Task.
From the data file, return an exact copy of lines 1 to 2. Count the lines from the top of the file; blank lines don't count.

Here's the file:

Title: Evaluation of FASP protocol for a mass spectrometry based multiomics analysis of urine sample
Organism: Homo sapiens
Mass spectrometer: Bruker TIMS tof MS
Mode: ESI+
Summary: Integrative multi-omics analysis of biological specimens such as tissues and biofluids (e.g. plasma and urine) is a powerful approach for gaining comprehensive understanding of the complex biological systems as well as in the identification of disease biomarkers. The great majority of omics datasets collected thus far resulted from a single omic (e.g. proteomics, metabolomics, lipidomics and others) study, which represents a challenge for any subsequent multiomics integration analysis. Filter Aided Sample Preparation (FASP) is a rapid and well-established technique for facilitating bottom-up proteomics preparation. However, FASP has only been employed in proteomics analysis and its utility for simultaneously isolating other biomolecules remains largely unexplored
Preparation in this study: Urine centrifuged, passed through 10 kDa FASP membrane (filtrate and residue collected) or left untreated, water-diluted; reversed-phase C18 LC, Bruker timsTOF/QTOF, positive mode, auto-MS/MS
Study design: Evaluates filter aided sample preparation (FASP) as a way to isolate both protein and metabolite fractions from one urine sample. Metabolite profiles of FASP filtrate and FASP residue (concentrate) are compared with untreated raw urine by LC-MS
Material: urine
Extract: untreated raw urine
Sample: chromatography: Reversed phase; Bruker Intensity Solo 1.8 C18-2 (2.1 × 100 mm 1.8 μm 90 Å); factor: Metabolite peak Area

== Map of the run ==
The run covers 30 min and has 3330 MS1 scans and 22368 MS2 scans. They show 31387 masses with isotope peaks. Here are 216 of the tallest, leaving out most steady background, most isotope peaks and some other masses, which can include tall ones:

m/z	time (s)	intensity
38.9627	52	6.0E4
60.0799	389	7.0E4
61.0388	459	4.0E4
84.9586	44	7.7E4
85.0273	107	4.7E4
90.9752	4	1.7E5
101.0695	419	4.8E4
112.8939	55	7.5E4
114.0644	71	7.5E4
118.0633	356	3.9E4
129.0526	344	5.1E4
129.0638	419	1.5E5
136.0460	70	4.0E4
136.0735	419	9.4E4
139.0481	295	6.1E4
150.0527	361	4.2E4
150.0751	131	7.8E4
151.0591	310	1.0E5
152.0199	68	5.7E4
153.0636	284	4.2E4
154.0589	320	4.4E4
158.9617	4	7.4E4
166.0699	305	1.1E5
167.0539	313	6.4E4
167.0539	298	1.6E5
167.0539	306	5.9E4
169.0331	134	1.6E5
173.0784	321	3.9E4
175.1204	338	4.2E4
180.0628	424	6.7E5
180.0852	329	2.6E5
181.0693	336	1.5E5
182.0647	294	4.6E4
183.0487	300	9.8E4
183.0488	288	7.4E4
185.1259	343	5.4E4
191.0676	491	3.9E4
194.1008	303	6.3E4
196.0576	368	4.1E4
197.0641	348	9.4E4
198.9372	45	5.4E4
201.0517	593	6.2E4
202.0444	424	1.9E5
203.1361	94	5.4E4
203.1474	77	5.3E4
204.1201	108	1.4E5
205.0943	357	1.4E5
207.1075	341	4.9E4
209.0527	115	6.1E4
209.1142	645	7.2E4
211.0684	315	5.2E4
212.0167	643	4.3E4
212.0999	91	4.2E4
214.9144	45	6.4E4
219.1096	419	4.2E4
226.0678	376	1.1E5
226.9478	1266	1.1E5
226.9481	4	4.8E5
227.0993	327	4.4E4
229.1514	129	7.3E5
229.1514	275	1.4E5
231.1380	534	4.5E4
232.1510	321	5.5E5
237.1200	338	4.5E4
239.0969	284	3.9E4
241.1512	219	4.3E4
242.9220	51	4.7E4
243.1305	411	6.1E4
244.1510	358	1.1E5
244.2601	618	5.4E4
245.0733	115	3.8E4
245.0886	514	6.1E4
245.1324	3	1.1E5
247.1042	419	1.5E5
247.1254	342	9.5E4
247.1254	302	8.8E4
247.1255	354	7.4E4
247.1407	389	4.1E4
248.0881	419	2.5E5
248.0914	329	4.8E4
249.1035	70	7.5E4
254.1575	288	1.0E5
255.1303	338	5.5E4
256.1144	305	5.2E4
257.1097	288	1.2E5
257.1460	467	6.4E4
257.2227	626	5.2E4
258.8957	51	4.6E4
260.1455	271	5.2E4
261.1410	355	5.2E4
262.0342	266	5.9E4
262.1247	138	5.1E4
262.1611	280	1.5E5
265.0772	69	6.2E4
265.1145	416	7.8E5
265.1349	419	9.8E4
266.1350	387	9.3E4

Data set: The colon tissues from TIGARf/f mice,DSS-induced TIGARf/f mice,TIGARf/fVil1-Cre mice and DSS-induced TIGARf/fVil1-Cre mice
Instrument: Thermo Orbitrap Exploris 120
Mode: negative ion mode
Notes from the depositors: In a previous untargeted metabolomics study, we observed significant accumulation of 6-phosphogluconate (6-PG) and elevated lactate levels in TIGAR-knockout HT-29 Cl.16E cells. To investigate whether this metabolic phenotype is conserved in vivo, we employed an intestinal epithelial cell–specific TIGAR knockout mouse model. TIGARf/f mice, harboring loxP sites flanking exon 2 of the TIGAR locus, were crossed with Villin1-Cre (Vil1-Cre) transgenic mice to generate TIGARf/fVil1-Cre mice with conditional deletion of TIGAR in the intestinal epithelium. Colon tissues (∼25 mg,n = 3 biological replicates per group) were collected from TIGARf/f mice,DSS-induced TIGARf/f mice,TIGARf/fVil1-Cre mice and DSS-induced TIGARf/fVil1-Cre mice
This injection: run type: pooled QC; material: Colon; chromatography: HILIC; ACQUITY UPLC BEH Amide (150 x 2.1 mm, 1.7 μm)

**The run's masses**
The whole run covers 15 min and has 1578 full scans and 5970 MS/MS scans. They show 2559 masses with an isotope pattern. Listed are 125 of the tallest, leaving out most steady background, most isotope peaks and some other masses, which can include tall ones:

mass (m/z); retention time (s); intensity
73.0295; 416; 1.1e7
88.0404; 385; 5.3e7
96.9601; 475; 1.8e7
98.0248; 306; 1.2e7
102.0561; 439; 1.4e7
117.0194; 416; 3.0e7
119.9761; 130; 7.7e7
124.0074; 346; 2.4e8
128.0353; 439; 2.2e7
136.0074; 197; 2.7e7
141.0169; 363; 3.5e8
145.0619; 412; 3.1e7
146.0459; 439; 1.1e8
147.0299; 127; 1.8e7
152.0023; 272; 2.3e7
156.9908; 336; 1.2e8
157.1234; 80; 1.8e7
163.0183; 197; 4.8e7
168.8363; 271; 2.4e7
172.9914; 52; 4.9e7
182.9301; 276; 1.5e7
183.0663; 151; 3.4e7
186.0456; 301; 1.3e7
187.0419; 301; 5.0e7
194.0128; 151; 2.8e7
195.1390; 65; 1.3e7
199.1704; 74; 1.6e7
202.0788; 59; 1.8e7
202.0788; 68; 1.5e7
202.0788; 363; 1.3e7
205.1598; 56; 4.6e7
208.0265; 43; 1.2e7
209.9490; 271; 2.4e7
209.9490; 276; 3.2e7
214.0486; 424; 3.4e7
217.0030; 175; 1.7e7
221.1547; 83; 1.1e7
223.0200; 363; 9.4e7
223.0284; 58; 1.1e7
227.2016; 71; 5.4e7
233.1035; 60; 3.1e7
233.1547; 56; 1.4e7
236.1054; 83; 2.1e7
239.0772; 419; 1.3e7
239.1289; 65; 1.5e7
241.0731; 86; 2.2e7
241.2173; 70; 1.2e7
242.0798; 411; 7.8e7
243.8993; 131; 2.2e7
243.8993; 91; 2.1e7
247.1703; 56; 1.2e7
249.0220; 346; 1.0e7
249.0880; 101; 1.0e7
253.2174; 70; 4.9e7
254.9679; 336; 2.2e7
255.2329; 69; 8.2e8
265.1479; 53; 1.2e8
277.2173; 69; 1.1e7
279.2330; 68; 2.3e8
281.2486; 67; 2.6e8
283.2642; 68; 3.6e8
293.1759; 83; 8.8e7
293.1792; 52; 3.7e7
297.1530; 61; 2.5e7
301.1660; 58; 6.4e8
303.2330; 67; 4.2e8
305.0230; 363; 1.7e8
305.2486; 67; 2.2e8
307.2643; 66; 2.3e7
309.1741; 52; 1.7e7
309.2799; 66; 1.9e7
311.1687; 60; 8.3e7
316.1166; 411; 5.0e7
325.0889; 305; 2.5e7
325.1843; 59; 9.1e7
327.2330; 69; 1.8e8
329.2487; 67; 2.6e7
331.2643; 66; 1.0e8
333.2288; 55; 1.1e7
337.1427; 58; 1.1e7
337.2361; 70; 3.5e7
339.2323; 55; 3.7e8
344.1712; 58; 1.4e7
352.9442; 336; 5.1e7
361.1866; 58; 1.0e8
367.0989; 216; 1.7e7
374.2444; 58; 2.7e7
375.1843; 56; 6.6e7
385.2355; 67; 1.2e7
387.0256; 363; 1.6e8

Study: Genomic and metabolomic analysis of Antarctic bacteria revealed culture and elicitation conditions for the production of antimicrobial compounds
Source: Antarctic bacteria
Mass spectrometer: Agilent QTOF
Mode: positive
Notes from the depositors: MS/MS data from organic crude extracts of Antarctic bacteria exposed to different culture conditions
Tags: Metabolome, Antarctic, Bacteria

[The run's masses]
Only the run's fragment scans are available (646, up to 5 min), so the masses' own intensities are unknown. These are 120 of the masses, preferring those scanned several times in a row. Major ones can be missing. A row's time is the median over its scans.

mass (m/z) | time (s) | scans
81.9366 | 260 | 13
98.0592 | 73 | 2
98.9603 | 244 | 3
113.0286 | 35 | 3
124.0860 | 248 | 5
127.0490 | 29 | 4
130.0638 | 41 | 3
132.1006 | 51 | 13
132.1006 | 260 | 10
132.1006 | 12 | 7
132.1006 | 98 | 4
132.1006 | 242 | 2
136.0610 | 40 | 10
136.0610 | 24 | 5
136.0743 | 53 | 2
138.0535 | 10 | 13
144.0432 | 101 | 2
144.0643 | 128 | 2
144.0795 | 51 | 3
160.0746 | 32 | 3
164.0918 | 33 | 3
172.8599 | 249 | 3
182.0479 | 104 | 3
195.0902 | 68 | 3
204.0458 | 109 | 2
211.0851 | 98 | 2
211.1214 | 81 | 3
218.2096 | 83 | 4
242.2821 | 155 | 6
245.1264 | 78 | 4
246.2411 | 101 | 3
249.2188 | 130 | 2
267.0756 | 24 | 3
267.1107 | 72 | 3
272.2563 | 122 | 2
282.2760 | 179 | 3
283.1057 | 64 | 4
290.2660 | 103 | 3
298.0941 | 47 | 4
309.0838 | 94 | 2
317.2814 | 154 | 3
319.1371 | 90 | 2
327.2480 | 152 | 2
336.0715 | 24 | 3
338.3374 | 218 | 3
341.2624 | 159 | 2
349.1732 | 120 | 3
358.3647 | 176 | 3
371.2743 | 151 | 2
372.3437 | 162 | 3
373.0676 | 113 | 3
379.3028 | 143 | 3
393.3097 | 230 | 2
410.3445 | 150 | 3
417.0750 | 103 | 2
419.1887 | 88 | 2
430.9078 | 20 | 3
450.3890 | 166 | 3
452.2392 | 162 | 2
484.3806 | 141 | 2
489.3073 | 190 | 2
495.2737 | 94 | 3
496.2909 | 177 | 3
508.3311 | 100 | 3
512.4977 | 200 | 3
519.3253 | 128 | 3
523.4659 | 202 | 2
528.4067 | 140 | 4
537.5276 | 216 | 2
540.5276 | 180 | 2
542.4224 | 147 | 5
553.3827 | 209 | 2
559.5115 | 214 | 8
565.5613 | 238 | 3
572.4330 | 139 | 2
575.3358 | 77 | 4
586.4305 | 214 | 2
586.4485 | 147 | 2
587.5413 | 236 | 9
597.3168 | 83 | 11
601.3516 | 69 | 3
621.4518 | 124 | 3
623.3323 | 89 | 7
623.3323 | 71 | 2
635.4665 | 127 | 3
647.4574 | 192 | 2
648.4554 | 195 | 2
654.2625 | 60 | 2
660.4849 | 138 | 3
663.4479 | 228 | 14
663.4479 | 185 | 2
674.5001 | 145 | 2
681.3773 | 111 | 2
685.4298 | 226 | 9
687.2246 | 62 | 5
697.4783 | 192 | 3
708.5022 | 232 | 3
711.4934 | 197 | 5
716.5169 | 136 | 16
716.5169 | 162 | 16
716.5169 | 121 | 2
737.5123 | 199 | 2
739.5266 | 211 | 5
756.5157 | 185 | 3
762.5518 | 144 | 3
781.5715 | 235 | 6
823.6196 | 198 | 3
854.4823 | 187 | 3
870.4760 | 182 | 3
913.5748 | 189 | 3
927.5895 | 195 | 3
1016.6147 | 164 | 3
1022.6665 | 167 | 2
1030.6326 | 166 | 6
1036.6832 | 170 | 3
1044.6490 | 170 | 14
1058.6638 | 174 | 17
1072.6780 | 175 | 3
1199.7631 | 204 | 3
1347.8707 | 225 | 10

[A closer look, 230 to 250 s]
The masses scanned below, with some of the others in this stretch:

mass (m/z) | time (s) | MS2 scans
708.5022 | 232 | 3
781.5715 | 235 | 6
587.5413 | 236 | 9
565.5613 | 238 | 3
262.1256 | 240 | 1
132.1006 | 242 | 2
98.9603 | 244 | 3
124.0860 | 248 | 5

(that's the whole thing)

Title: Evaluation of FASP protocol for a mass spectrometry based multiomics analysis of urine sample
Organism: Homo sapiens